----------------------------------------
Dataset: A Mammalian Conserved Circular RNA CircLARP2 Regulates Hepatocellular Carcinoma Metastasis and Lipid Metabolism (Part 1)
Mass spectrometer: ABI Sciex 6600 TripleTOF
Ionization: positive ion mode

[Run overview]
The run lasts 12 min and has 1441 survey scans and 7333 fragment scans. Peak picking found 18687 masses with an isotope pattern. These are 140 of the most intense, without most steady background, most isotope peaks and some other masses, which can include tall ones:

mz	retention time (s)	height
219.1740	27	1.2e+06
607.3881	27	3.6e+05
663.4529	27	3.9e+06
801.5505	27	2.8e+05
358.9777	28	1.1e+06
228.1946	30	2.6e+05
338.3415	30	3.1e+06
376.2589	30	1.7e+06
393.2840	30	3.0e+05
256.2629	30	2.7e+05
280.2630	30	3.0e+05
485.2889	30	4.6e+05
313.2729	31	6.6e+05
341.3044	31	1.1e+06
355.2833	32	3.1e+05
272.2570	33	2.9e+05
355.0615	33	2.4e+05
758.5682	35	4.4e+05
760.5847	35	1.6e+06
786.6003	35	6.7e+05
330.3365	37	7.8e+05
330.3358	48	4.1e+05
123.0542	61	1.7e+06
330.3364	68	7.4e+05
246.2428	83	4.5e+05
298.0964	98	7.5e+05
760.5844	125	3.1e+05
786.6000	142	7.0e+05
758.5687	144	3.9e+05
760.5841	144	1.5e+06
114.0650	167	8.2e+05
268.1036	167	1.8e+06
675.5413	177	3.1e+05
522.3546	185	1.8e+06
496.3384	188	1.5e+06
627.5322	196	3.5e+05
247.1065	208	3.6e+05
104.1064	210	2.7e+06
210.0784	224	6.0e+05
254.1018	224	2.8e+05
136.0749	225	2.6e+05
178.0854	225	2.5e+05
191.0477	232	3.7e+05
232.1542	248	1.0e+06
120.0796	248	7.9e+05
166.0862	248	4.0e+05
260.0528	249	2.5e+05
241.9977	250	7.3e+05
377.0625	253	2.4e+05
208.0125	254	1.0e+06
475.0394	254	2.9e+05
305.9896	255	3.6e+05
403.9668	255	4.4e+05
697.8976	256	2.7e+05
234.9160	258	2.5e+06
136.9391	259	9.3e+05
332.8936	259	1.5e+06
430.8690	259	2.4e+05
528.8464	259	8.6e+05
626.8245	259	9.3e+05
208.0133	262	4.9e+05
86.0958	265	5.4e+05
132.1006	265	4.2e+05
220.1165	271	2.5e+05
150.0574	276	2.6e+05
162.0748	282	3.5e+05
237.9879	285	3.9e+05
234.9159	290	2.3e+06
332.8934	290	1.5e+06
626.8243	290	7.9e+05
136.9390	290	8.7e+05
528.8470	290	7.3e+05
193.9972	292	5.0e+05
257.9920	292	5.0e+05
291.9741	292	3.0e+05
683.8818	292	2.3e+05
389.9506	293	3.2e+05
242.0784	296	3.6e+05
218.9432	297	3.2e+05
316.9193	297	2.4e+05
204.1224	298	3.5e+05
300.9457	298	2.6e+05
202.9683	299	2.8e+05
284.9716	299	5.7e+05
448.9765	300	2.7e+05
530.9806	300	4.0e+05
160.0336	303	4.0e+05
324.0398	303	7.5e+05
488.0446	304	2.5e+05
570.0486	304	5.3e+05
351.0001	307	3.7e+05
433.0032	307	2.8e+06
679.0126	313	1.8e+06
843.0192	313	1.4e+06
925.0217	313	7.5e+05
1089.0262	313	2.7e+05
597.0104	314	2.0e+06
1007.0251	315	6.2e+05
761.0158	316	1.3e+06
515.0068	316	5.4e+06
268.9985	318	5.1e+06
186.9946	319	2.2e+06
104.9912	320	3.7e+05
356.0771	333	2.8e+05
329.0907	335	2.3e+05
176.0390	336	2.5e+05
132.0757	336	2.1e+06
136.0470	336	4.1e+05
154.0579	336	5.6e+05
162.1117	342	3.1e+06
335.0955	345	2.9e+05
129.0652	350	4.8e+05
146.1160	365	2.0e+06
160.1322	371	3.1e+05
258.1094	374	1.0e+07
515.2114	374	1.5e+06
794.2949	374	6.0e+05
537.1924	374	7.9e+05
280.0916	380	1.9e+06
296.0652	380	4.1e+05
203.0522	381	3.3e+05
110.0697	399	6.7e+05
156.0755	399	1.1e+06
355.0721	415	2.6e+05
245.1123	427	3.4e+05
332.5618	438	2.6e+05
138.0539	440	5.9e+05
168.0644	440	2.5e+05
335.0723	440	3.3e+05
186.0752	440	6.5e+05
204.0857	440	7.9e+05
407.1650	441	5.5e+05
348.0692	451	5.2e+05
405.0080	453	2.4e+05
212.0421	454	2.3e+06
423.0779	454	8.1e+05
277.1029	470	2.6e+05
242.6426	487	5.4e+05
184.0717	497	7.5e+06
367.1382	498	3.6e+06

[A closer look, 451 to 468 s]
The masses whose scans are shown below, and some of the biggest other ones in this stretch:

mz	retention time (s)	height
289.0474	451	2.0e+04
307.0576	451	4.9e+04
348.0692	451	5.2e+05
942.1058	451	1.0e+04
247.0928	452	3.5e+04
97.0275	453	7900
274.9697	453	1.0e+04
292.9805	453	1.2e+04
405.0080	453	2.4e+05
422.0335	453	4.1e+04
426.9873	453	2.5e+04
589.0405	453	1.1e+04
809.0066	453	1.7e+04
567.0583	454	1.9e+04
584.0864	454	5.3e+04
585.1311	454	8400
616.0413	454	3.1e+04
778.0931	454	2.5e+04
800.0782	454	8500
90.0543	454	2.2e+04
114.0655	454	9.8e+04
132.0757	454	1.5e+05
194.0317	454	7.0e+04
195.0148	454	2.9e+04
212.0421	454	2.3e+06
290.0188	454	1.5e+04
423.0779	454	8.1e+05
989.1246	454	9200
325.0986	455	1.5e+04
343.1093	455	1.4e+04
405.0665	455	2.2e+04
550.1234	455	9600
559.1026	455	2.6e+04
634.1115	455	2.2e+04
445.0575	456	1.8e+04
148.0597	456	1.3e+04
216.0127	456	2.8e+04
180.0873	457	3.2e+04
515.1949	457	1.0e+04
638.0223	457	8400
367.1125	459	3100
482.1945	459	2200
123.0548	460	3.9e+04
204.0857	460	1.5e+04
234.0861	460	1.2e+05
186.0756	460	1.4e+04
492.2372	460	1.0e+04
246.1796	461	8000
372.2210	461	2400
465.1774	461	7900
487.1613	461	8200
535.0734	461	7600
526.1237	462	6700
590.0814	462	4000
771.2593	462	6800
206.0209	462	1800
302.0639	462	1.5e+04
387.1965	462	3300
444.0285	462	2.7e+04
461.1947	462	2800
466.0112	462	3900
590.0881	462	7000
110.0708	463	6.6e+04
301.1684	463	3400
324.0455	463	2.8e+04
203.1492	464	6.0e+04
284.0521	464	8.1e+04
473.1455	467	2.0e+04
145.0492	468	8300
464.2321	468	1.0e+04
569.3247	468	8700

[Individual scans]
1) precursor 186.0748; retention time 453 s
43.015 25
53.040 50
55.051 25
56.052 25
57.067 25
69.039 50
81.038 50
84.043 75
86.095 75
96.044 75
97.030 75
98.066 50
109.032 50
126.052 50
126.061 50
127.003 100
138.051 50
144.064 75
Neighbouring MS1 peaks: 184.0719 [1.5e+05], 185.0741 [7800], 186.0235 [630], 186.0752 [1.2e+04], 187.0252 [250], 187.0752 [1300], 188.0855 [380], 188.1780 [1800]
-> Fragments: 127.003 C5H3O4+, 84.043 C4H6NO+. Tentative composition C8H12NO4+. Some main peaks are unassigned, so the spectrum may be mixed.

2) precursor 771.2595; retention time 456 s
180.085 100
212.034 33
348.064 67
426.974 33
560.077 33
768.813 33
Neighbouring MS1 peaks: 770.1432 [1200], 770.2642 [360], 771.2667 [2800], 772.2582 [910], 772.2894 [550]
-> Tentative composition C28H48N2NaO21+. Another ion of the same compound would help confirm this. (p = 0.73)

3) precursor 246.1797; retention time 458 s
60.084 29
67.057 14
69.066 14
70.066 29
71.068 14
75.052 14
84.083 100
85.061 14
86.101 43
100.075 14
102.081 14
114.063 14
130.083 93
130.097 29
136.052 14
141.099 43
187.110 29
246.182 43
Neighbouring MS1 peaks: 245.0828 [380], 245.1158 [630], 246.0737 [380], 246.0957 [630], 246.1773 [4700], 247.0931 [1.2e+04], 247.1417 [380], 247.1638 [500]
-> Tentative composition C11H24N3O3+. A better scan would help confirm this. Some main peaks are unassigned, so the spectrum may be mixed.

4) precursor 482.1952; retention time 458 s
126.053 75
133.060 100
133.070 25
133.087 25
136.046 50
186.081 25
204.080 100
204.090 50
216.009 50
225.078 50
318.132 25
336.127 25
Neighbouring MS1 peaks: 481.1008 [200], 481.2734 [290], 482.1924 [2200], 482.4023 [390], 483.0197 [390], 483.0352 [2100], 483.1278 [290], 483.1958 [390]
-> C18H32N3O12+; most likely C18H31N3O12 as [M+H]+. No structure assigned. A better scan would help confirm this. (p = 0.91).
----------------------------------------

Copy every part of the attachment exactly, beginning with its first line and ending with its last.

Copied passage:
Dataset: A Mammalian Conserved Circular RNA CircLARP2 Regulates Hepatocellular Carcinoma Metastasis and Lipid Metabolism (Part 1)
Mass spectrometer: ABI Sciex 6600 TripleTOF
Ionization: positive ion mode

[Run overview]
The run lasts 12 min and has 1441 survey scans and 7333 fragment scans. Peak picking found 18687 masses with an isotope pattern. These are 140 of the most intense, without most steady background, most isotope peaks and some other masses, which can include tall ones:

mz	retention time (s)	height
219.1740	27	1.2e+06
607.3881	27	3.6e+05
663.4529	27	3.9e+06
801.5505	27	2.8e+05
358.9777	28	1.1e+06
228.1946	30	2.6e+05
338.3415	30	3.1e+06
376.2589	30	1.7e+06
393.2840	30	3.0e+05
256.2629	30	2.7e+05
280.2630	30	3.0e+05
485.2889	30	4.6e+05
313.2729	31	6.6e+05
341.3044	31	1.1e+06
355.2833	32	3.1e+05
272.2570	33	2.9e+05
355.0615	33	2.4e+05
758.5682	35	4.4e+05
760.5847	35	1.6e+06
786.6003	35	6.7e+05
330.3365	37	7.8e+05
330.3358	48	4.1e+05
123.0542	61	1.7e+06
330.3364	68	7.4e+05
246.2428	83	4.5e+05
298.0964	98	7.5e+05
760.5844	125	3.1e+05
786.6000	142	7.0e+05
758.5687	144	3.9e+05
760.5841	144	1.5e+06
114.0650	167	8.2e+05
268.1036	167	1.8e+06
675.5413	177	3.1e+05
522.3546	185	1.8e+06
496.3384	188	1.5e+06
627.5322	196	3.5e+05
247.1065	208	3.6e+05
104.1064	210	2.7e+06
210.0784	224	6.0e+05
254.1018	224	2.8e+05
136.0749	225	2.6e+05
178.0854	225	2.5e+05
191.0477	232	3.7e+05
232.1542	248	1.0e+06
120.0796	248	7.9e+05
166.0862	248	4.0e+05
260.0528	249	2.5e+05
241.9977	250	7.3e+05
377.0625	253	2.4e+05
208.0125	254	1.0e+06
475.0394	254	2.9e+05
305.9896	255	3.6e+05
403.9668	255	4.4e+05
697.8976	256	2.7e+05
234.9160	258	2.5e+06
136.9391	259	9.3e+05
332.8936	259	1.5e+06
430.8690	259	2.4e+05
528.8464	259	8.6e+05
626.8245	259	9.3e+05
208.0133	262	4.9e+05
86.0958	265	5.4e+05
132.1006	265	4.2e+05
220.1165	271	2.5e+05
150.0574	276	2.6e+05
162.0748	282	3.5e+05
237.9879	285	3.9e+05
234.9159	290	2.3e+06
332.8934	290	1.5e+06
626.8243	290	7.9e+05
136.9390	290	8.7e+05
528.8470	290	7.3e+05
193.9972	292	5.0e+05
257.9920	292	5.0e+05
291.9741	292	3.0e+05
683.8818	292	2.3e+05
389.9506	293	3.2e+05
242.0784	296	3.6e+05
218.9432	297	3.2e+05
316.9193	297	2.4e+05
204.1224	298	3.5e+05
300.9457	298	2.6e+05
202.9683	299	2.8e+05
284.9716	299	5.7e+05
448.9765	300	2.7e+05
530.9806	300	4.0e+05
160.0336	303	4.0e+05
324.0398	303	7.5e+05
488.0446	304	2.5e+05
570.0486	304	5.3e+05
351.0001	307	3.7e+05
433.0032	307	2.8e+06
679.0126	313	1.8e+06
843.0192	313	1.4e+06
925.0217	313	7.5e+05
1089.0262	313	2.7e+05
597.0104	314	2.0e+06
1007.0251	315	6.2e+05
761.0158	316	1.3e+06
515.0068	316	5.4e+06
268.9985	318	5.1e+06
186.9946	319	2.2e+06
104.9912	320	3.7e+05
356.0771	333	2.8e+05
329.0907	335	2.3e+05
176.0390	336	2.5e+05
132.0757	336	2.1e+06
136.0470	336	4.1e+05
154.0579	336	5.6e+05
162.1117	342	3.1e+06
335.0955	345	2.9e+05
129.0652	350	4.8e+05
146.1160	365	2.0e+06
160.1322	371	3.1e+05
258.1094	374	1.0e+07
515.2114	374	1.5e+06
794.2949	374	6.0e+05
537.1924	374	7.9e+05
280.0916	380	1.9e+06
296.0652	380	4.1e+05
203.0522	381	3.3e+05
110.0697	399	6.7e+05
156.0755	399	1.1e+06
355.0721	415	2.6e+05
245.1123	427	3.4e+05
332.5618	438	2.6e+05
138.0539	440	5.9e+05
168.0644	440	2.5e+05
335.0723	440	3.3e+05
186.0752	440	6.5e+05
204.0857	440	7.9e+05
407.1650	441	5.5e+05
348.0692	451	5.2e+05
405.0080	453	2.4e+05
212.0421	454	2.3e+06
423.0779	454	8.1e+05
277.1029	470	2.6e+05
242.6426	487	5.4e+05
184.0717	497	7.5e+06
367.1382	498	3.6e+06

[A closer look, 451 to 468 s]
The masses whose scans are shown below, and some of the biggest other ones in this stretch:

mz	retention time (s)	height
289.0474	451	2.0e+04
307.0576	451	4.9e+04
348.0692	451	5.2e+05
942.1058	451	1.0e+04
247.0928	452	3.5e+04
97.0275	453	7900
274.9697	453	1.0e+04
292.9805	453	1.2e+04
405.0080	453	2.4e+05
422.0335	453	4.1e+04
426.9873	453	2.5e+04
589.0405	453	1.1e+04
809.0066	453	1.7e+04
567.0583	454	1.9e+04
584.0864	454	5.3e+04
585.1311	454	8400
616.0413	454	3.1e+04
778.0931	454	2.5e+04
800.0782	454	8500
90.0543	454	2.2e+04
114.0655	454	9.8e+04
132.0757	454	1.5e+05
194.0317	454	7.0e+04
195.0148	454	2.9e+04
212.0421	454	2.3e+06
290.0188	454	1.5e+04
423.0779	454	8.1e+05
989.1246	454	9200
325.0986	455	1.5e+04
343.1093	455	1.4e+04
405.0665	455	2.2e+04
550.1234	455	9600
559.1026	455	2.6e+04
634.1115	455	2.2e+04
445.0575	456	1.8e+04
148.0597	456	1.3e+04
216.0127	456	2.8e+04
180.0873	457	3.2e+04
515.1949	457	1.0e+04
638.0223	457	8400
367.1125	459	3100
482.1945	459	2200
123.0548	460	3.9e+04
204.0857	460	1.5e+04
234.0861	460	1.2e+05
186.0756	460	1.4e+04
492.2372	460	1.0e+04
246.1796	461	8000
372.2210	461	2400
465.1774	461	7900
487.1613	461	8200
535.0734	461	7600
526.1237	462	6700
590.0814	462	4000
771.2593	462	6800
206.0209	462	1800
302.0639	462	1.5e+04
387.1965	462	3300
444.0285	462	2.7e+04
461.1947	462	2800
466.0112	462	3900
590.0881	462	7000
110.0708	463	6.6e+04
301.1684	463	3400
324.0455	463	2.8e+04
203.1492	464	6.0e+04
284.0521	464	8.1e+04
473.1455	467	2.0e+04
145.0492	468	8300
464.2321	468	1.0e+04
569.3247	468	8700

[Individual scans]
1) precursor 186.0748; retention time 453 s
43.015 25
53.040 50
55.051 25
56.052 25
57.067 25
69.039 50
81.038 50
84.043 75
86.095 75
96.044 75
97.030 75
98.066 50
109.032 50
126.052 50
126.061 50
127.003 100
138.051 50
144.064 75
Neighbouring MS1 peaks: 184.0719 [1.5e+05], 185.0741 [7800], 186.0235 [630], 186.0752 [1.2e+04], 187.0252 [250], 187.0752 [1300], 188.0855 [380], 188.1780 [1800]
-> Fragments: 127.003 C5H3O4+, 84.043 C4H6NO+. Tentative composition C8H12NO4+. Some main peaks are unassigned, so the spectrum may be mixed.

2) precursor 771.2595; retention time 456 s
180.085 100
212.034 33
348.064 67
426.974 33
560.077 33
768.813 33
Neighbouring MS1 peaks: 770.1432 [1200], 770.2642 [360], 771.2667 [2800], 772.2582 [910], 772.2894 [550]
-> Tentative composition C28H48N2NaO21+. Another ion of the same compound would help confirm this. (p = 0.73)

3) precursor 246.1797; retention time 458 s
60.084 29
67.057 14
69.066 14
70.066 29
71.068 14
75.052 14
84.083 100
85.061 14
86.101 43
100.075 14
102.081 14
114.063 14
130.083 93
130.097 29
136.052 14
141.099 43
187.110 29
246.182 43
Neighbouring MS1 peaks: 245.0828 [380], 245.1158 [630], 246.0737 [380], 246.0957 [630], 246.1773 [4700], 247.0931 [1.2e+04], 247.1417 [380], 247.1638 [500]
-> Tentative composition C11H24N3O3+. A better scan would help confirm this. Some main peaks are unassigned, so the spectrum may be mixed.

4) precursor 482.1952; retention time 458 s
126.053 75
133.060 100
133.070 25
133.087 25
136.046 50
186.081 25
204.080 100
204.090 50
216.009 50
225.078 50
318.132 25
336.127 25
Neighbouring MS1 peaks: 481.1008 [200], 481.2734 [290], 482.1924 [2200], 482.4023 [390], 483.0197 [390], 483.0352 [2100], 483.1278 [290], 483.1958 [390]
-> C18H32N3O12+; most likely C18H31N3O12 as [M+H]+. No structure assigned. A better scan would help confirm this. (p = 0.91).